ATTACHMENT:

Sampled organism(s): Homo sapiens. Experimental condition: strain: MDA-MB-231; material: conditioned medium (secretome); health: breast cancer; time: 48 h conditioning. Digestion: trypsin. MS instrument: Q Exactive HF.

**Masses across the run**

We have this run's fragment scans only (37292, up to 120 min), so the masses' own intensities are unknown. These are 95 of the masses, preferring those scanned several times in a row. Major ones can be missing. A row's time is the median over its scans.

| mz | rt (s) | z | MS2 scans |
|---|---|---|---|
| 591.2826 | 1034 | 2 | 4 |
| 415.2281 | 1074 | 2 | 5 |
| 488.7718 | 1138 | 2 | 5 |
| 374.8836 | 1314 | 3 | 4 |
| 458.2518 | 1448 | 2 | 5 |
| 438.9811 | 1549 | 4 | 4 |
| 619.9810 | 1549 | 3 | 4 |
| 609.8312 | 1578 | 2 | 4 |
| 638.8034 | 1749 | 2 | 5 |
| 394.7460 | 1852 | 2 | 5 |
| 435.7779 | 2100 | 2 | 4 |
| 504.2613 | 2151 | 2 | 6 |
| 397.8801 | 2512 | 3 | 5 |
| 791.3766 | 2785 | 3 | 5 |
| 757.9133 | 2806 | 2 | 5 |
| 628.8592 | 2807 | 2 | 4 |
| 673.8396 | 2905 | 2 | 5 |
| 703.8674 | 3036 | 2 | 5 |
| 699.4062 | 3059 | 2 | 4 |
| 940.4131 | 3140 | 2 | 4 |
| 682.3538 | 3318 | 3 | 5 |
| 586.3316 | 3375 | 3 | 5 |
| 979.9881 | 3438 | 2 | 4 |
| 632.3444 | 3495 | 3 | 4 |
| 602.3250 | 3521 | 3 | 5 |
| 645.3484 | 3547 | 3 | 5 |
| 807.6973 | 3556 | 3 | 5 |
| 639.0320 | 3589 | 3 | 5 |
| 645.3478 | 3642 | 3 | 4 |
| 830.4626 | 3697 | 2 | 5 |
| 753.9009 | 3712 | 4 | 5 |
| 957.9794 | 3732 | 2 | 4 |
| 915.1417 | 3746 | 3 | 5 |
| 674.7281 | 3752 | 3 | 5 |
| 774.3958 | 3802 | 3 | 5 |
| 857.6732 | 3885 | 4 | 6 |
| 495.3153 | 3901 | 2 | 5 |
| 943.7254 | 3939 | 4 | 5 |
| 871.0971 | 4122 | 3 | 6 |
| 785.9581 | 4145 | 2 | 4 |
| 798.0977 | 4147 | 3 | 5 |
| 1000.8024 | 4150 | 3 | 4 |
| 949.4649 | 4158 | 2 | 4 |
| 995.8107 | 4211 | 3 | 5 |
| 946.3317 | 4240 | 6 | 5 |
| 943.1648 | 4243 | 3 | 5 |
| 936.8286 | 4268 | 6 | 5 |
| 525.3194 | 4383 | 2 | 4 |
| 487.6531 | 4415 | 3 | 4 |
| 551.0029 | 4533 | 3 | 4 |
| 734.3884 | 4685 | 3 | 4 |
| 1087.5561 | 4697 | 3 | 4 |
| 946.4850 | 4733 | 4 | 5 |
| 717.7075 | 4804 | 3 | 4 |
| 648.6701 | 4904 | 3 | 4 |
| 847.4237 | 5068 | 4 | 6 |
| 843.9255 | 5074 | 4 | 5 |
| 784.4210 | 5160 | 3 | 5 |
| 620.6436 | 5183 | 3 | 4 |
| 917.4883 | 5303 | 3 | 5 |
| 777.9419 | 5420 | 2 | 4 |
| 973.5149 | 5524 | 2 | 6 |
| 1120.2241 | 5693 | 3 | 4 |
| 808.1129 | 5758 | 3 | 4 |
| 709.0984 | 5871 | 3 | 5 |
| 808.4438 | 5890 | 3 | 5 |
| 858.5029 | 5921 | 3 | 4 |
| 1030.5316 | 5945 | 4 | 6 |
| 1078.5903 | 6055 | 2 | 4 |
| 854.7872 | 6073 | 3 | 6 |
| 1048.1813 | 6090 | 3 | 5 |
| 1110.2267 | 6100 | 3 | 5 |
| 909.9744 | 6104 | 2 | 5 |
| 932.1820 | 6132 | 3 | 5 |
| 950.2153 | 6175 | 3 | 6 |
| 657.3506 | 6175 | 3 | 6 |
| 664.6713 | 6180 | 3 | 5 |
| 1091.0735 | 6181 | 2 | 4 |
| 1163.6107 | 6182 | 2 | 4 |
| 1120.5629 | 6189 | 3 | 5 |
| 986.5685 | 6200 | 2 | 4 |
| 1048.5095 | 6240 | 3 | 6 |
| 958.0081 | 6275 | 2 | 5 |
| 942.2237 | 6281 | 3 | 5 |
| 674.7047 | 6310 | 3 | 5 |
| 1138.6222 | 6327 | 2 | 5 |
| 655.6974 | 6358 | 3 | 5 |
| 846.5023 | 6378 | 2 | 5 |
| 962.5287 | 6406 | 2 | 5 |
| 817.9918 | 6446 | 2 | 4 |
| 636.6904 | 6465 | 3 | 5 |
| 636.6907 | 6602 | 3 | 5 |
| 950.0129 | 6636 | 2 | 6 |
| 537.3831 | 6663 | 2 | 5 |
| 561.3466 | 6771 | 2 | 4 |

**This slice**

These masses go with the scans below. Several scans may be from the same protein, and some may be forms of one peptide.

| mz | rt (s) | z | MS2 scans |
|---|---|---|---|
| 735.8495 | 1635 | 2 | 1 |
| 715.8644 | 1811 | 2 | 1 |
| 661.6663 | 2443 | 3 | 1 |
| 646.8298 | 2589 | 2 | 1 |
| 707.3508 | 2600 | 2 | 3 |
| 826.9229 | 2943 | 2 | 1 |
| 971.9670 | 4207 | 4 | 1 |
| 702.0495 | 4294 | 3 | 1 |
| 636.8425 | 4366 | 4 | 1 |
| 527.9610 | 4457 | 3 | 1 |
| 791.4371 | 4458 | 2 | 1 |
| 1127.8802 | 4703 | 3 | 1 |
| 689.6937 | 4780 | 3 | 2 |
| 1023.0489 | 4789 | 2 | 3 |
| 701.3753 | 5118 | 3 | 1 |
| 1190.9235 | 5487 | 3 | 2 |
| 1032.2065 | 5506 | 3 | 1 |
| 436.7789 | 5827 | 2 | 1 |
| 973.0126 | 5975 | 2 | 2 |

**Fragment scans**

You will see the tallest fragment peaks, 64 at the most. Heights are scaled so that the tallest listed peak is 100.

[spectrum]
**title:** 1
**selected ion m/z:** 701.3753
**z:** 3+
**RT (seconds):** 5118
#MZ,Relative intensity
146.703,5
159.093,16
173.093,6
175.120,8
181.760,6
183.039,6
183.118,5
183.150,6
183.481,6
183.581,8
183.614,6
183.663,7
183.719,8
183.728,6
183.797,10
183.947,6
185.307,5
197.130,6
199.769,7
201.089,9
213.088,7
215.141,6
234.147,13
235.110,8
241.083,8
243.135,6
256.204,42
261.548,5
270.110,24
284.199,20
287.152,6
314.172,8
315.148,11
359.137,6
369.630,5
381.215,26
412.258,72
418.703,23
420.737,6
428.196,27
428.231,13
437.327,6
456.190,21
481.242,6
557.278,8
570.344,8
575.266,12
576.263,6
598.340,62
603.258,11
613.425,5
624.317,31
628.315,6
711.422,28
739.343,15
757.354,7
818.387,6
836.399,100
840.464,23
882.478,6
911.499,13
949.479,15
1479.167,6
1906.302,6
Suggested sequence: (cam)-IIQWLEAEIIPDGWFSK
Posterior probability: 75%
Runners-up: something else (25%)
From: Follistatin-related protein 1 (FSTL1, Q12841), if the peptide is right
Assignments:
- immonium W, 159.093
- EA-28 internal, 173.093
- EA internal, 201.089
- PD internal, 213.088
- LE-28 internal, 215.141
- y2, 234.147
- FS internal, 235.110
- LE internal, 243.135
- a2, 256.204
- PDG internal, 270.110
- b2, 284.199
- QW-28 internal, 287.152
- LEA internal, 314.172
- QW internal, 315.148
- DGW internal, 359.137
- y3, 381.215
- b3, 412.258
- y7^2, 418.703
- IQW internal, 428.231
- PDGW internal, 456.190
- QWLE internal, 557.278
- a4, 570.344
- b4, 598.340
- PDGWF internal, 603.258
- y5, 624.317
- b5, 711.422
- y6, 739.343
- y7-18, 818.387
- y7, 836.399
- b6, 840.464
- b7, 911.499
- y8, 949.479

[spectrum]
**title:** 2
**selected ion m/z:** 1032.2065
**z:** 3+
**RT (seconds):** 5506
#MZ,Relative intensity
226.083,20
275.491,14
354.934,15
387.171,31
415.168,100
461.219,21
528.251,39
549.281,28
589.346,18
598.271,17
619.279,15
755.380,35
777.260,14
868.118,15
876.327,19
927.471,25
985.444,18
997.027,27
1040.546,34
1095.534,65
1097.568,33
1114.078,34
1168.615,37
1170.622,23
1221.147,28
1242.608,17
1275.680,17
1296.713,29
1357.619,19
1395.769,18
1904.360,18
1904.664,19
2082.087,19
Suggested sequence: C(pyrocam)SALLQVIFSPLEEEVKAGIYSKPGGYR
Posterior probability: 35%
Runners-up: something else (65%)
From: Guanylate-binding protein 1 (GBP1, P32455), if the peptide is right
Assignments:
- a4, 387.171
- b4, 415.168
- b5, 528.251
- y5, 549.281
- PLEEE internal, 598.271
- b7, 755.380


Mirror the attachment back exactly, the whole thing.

Sampled organism(s): Homo sapiens. Experimental condition: strain: MDA-MB-231; material: conditioned medium (secretome); health: breast cancer; time: 48 h conditioning. Digestion: trypsin. MS instrument: Q Exactive HF.

**Masses across the run**

We have this run's fragment scans only (37292, up to 120 min), so the masses' own intensities are unknown. These are 95 of the masses, preferring those scanned several times in a row. Major ones can be missing. A row's time is the median over its scans.

| mz | rt (s) | z | MS2 scans |
|---|---|---|---|
| 591.2826 | 1034 | 2 | 4 |
| 415.2281 | 1074 | 2 | 5 |
| 488.7718 | 1138 | 2 | 5 |
| 374.8836 | 1314 | 3 | 4 |
| 458.2518 | 1448 | 2 | 5 |
| 438.9811 | 1549 | 4 | 4 |
| 619.9810 | 1549 | 3 | 4 |
| 609.8312 | 1578 | 2 | 4 |
| 638.8034 | 1749 | 2 | 5 |
| 394.7460 | 1852 | 2 | 5 |
| 435.7779 | 2100 | 2 | 4 |
| 504.2613 | 2151 | 2 | 6 |
| 397.8801 | 2512 | 3 | 5 |
| 791.3766 | 2785 | 3 | 5 |
| 757.9133 | 2806 | 2 | 5 |
| 628.8592 | 2807 | 2 | 4 |
| 673.8396 | 2905 | 2 | 5 |
| 703.8674 | 3036 | 2 | 5 |
| 699.4062 | 3059 | 2 | 4 |
| 940.4131 | 3140 | 2 | 4 |
| 682.3538 | 3318 | 3 | 5 |
| 586.3316 | 3375 | 3 | 5 |
| 979.9881 | 3438 | 2 | 4 |
| 632.3444 | 3495 | 3 | 4 |
| 602.3250 | 3521 | 3 | 5 |
| 645.3484 | 3547 | 3 | 5 |
| 807.6973 | 3556 | 3 | 5 |
| 639.0320 | 3589 | 3 | 5 |
| 645.3478 | 3642 | 3 | 4 |
| 830.4626 | 3697 | 2 | 5 |
| 753.9009 | 3712 | 4 | 5 |
| 957.9794 | 3732 | 2 | 4 |
| 915.1417 | 3746 | 3 | 5 |
| 674.7281 | 3752 | 3 | 5 |
| 774.3958 | 3802 | 3 | 5 |
| 857.6732 | 3885 | 4 | 6 |
| 495.3153 | 3901 | 2 | 5 |
| 943.7254 | 3939 | 4 | 5 |
| 871.0971 | 4122 | 3 | 6 |
| 785.9581 | 4145 | 2 | 4 |
| 798.0977 | 4147 | 3 | 5 |
| 1000.8024 | 4150 | 3 | 4 |
| 949.4649 | 4158 | 2 | 4 |
| 995.8107 | 4211 | 3 | 5 |
| 946.3317 | 4240 | 6 | 5 |
| 943.1648 | 4243 | 3 | 5 |
| 936.8286 | 4268 | 6 | 5 |
| 525.3194 | 4383 | 2 | 4 |
| 487.6531 | 4415 | 3 | 4 |
| 551.0029 | 4533 | 3 | 4 |
| 734.3884 | 4685 | 3 | 4 |
| 1087.5561 | 4697 | 3 | 4 |
| 946.4850 | 4733 | 4 | 5 |
| 717.7075 | 4804 | 3 | 4 |
| 648.6701 | 4904 | 3 | 4 |
| 847.4237 | 5068 | 4 | 6 |
| 843.9255 | 5074 | 4 | 5 |
| 784.4210 | 5160 | 3 | 5 |
| 620.6436 | 5183 | 3 | 4 |
| 917.4883 | 5303 | 3 | 5 |
| 777.9419 | 5420 | 2 | 4 |
| 973.5149 | 5524 | 2 | 6 |
| 1120.2241 | 5693 | 3 | 4 |
| 808.1129 | 5758 | 3 | 4 |
| 709.0984 | 5871 | 3 | 5 |
| 808.4438 | 5890 | 3 | 5 |
| 858.5029 | 5921 | 3 | 4 |
| 1030.5316 | 5945 | 4 | 6 |
| 1078.5903 | 6055 | 2 | 4 |
| 854.7872 | 6073 | 3 | 6 |
| 1048.1813 | 6090 | 3 | 5 |
| 1110.2267 | 6100 | 3 | 5 |
| 909.9744 | 6104 | 2 | 5 |
| 932.1820 | 6132 | 3 | 5 |
| 950.2153 | 6175 | 3 | 6 |
| 657.3506 | 6175 | 3 | 6 |
| 664.6713 | 6180 | 3 | 5 |
| 1091.0735 | 6181 | 2 | 4 |
| 1163.6107 | 6182 | 2 | 4 |
| 1120.5629 | 6189 | 3 | 5 |
| 986.5685 | 6200 | 2 | 4 |
| 1048.5095 | 6240 | 3 | 6 |
| 958.0081 | 6275 | 2 | 5 |
| 942.2237 | 6281 | 3 | 5 |
| 674.7047 | 6310 | 3 | 5 |
| 1138.6222 | 6327 | 2 | 5 |
| 655.6974 | 6358 | 3 | 5 |
| 846.5023 | 6378 | 2 | 5 |
| 962.5287 | 6406 | 2 | 5 |
| 817.9918 | 6446 | 2 | 4 |
| 636.6904 | 6465 | 3 | 5 |
| 636.6907 | 6602 | 3 | 5 |
| 950.0129 | 6636 | 2 | 6 |
| 537.3831 | 6663 | 2 | 5 |
| 561.3466 | 6771 | 2 | 4 |

**This slice**

These masses go with the scans below. Several scans may be from the same protein, and some may be forms of one peptide.

| mz | rt (s) | z | MS2 scans |
|---|---|---|---|
| 735.8495 | 1635 | 2 | 1 |
| 715.8644 | 1811 | 2 | 1 |
| 661.6663 | 2443 | 3 | 1 |
| 646.8298 | 2589 | 2 | 1 |
| 707.3508 | 2600 | 2 | 3 |
| 826.9229 | 2943 | 2 | 1 |
| 971.9670 | 4207 | 4 | 1 |
| 702.0495 | 4294 | 3 | 1 |
| 636.8425 | 4366 | 4 | 1 |
| 527.9610 | 4457 | 3 | 1 |
| 791.4371 | 4458 | 2 | 1 |
| 1127.8802 | 4703 | 3 | 1 |
| 689.6937 | 4780 | 3 | 2 |
| 1023.0489 | 4789 | 2 | 3 |
| 701.3753 | 5118 | 3 | 1 |
| 1190.9235 | 5487 | 3 | 2 |
| 1032.2065 | 5506 | 3 | 1 |
| 436.7789 | 5827 | 2 | 1 |
| 973.0126 | 5975 | 2 | 2 |

**Fragment scans**

You will see the tallest fragment peaks, 64 at the most. Heights are scaled so that the tallest listed peak is 100.

[spectrum]
**title:** 1
**selected ion m/z:** 701.3753
**z:** 3+
**RT (seconds):** 5118
#MZ,Relative intensity
146.703,5
159.093,16
173.093,6
175.120,8
181.760,6
183.039,6
183.118,5
183.150,6
183.481,6
183.581,8
183.614,6
183.663,7
183.719,8
183.728,6
183.797,10
183.947,6
185.307,5
197.130,6
199.769,7
201.089,9
213.088,7
215.141,6
234.147,13
235.110,8
241.083,8
243.135,6
256.204,42
261.548,5
270.110,24
284.199,20
287.152,6
314.172,8
315.148,11
359.137,6
369.630,5
381.215,26
412.258,72
418.703,23
420.737,6
428.196,27
428.231,13
437.327,6
456.190,21
481.242,6
557.278,8
570.344,8
575.266,12
576.263,6
598.340,62
603.258,11
613.425,5
624.317,31
628.315,6
711.422,28
739.343,15
757.354,7
818.387,6
836.399,100
840.464,23
882.478,6
911.499,13
949.479,15
1479.167,6
1906.302,6
Suggested sequence: (cam)-IIQWLEAEIIPDGWFSK
Posterior probability: 75%
Runners-up: something else (25%)
From: Follistatin-related protein 1 (FSTL1, Q12841), if the peptide is right
Assignments:
- immonium W, 159.093
- EA-28 internal, 173.093
- EA internal, 201.089
- PD internal, 213.088
- LE-28 internal, 215.141
- y2, 234.147
- FS internal, 235.110
- LE internal, 243.135
- a2, 256.204
- PDG internal, 270.110
- b2, 284.199
- QW-28 internal, 287.152
- LEA internal, 314.172
- QW internal, 315.148
- DGW internal, 359.137
- y3, 381.215
- b3, 412.258
- y7^2, 418.703
- IQW internal, 428.231
- PDGW internal, 456.190
- QWLE internal, 557.278
- a4, 570.344
- b4, 598.340
- PDGWF internal, 603.258
- y5, 624.317
- b5, 711.422
- y6, 739.343
- y7-18, 818.387
- y7, 836.399
- b6, 840.464
- b7, 911.499
- y8, 949.479

[spectrum]
**title:** 2
**selected ion m/z:** 1032.2065
**z:** 3+
**RT (seconds):** 5506
#MZ,Relative intensity
226.083,20
275.491,14
354.934,15
387.171,31
415.168,100
461.219,21
528.251,39
549.281,28
589.346,18
598.271,17
619.279,15
755.380,35
777.260,14
868.118,15
876.327,19
927.471,25
985.444,18
997.027,27
1040.546,34
1095.534,65
1097.568,33
1114.078,34
1168.615,37
1170.622,23
1221.147,28
1242.608,17
1275.680,17
1296.713,29
1357.619,19
1395.769,18
1904.360,18
1904.664,19
2082.087,19
Suggested sequence: C(pyrocam)SALLQVIFSPLEEEVKAGIYSKPGGYR
Posterior probability: 35%
Runners-up: something else (65%)
From: Guanylate-binding protein 1 (GBP1, P32455), if the peptide is right
Assignments:
- a4, 387.171
- b4, 415.168
- b5, 528.251
- y5, 549.281
- PLEEE internal, 598.271
- b7, 755.380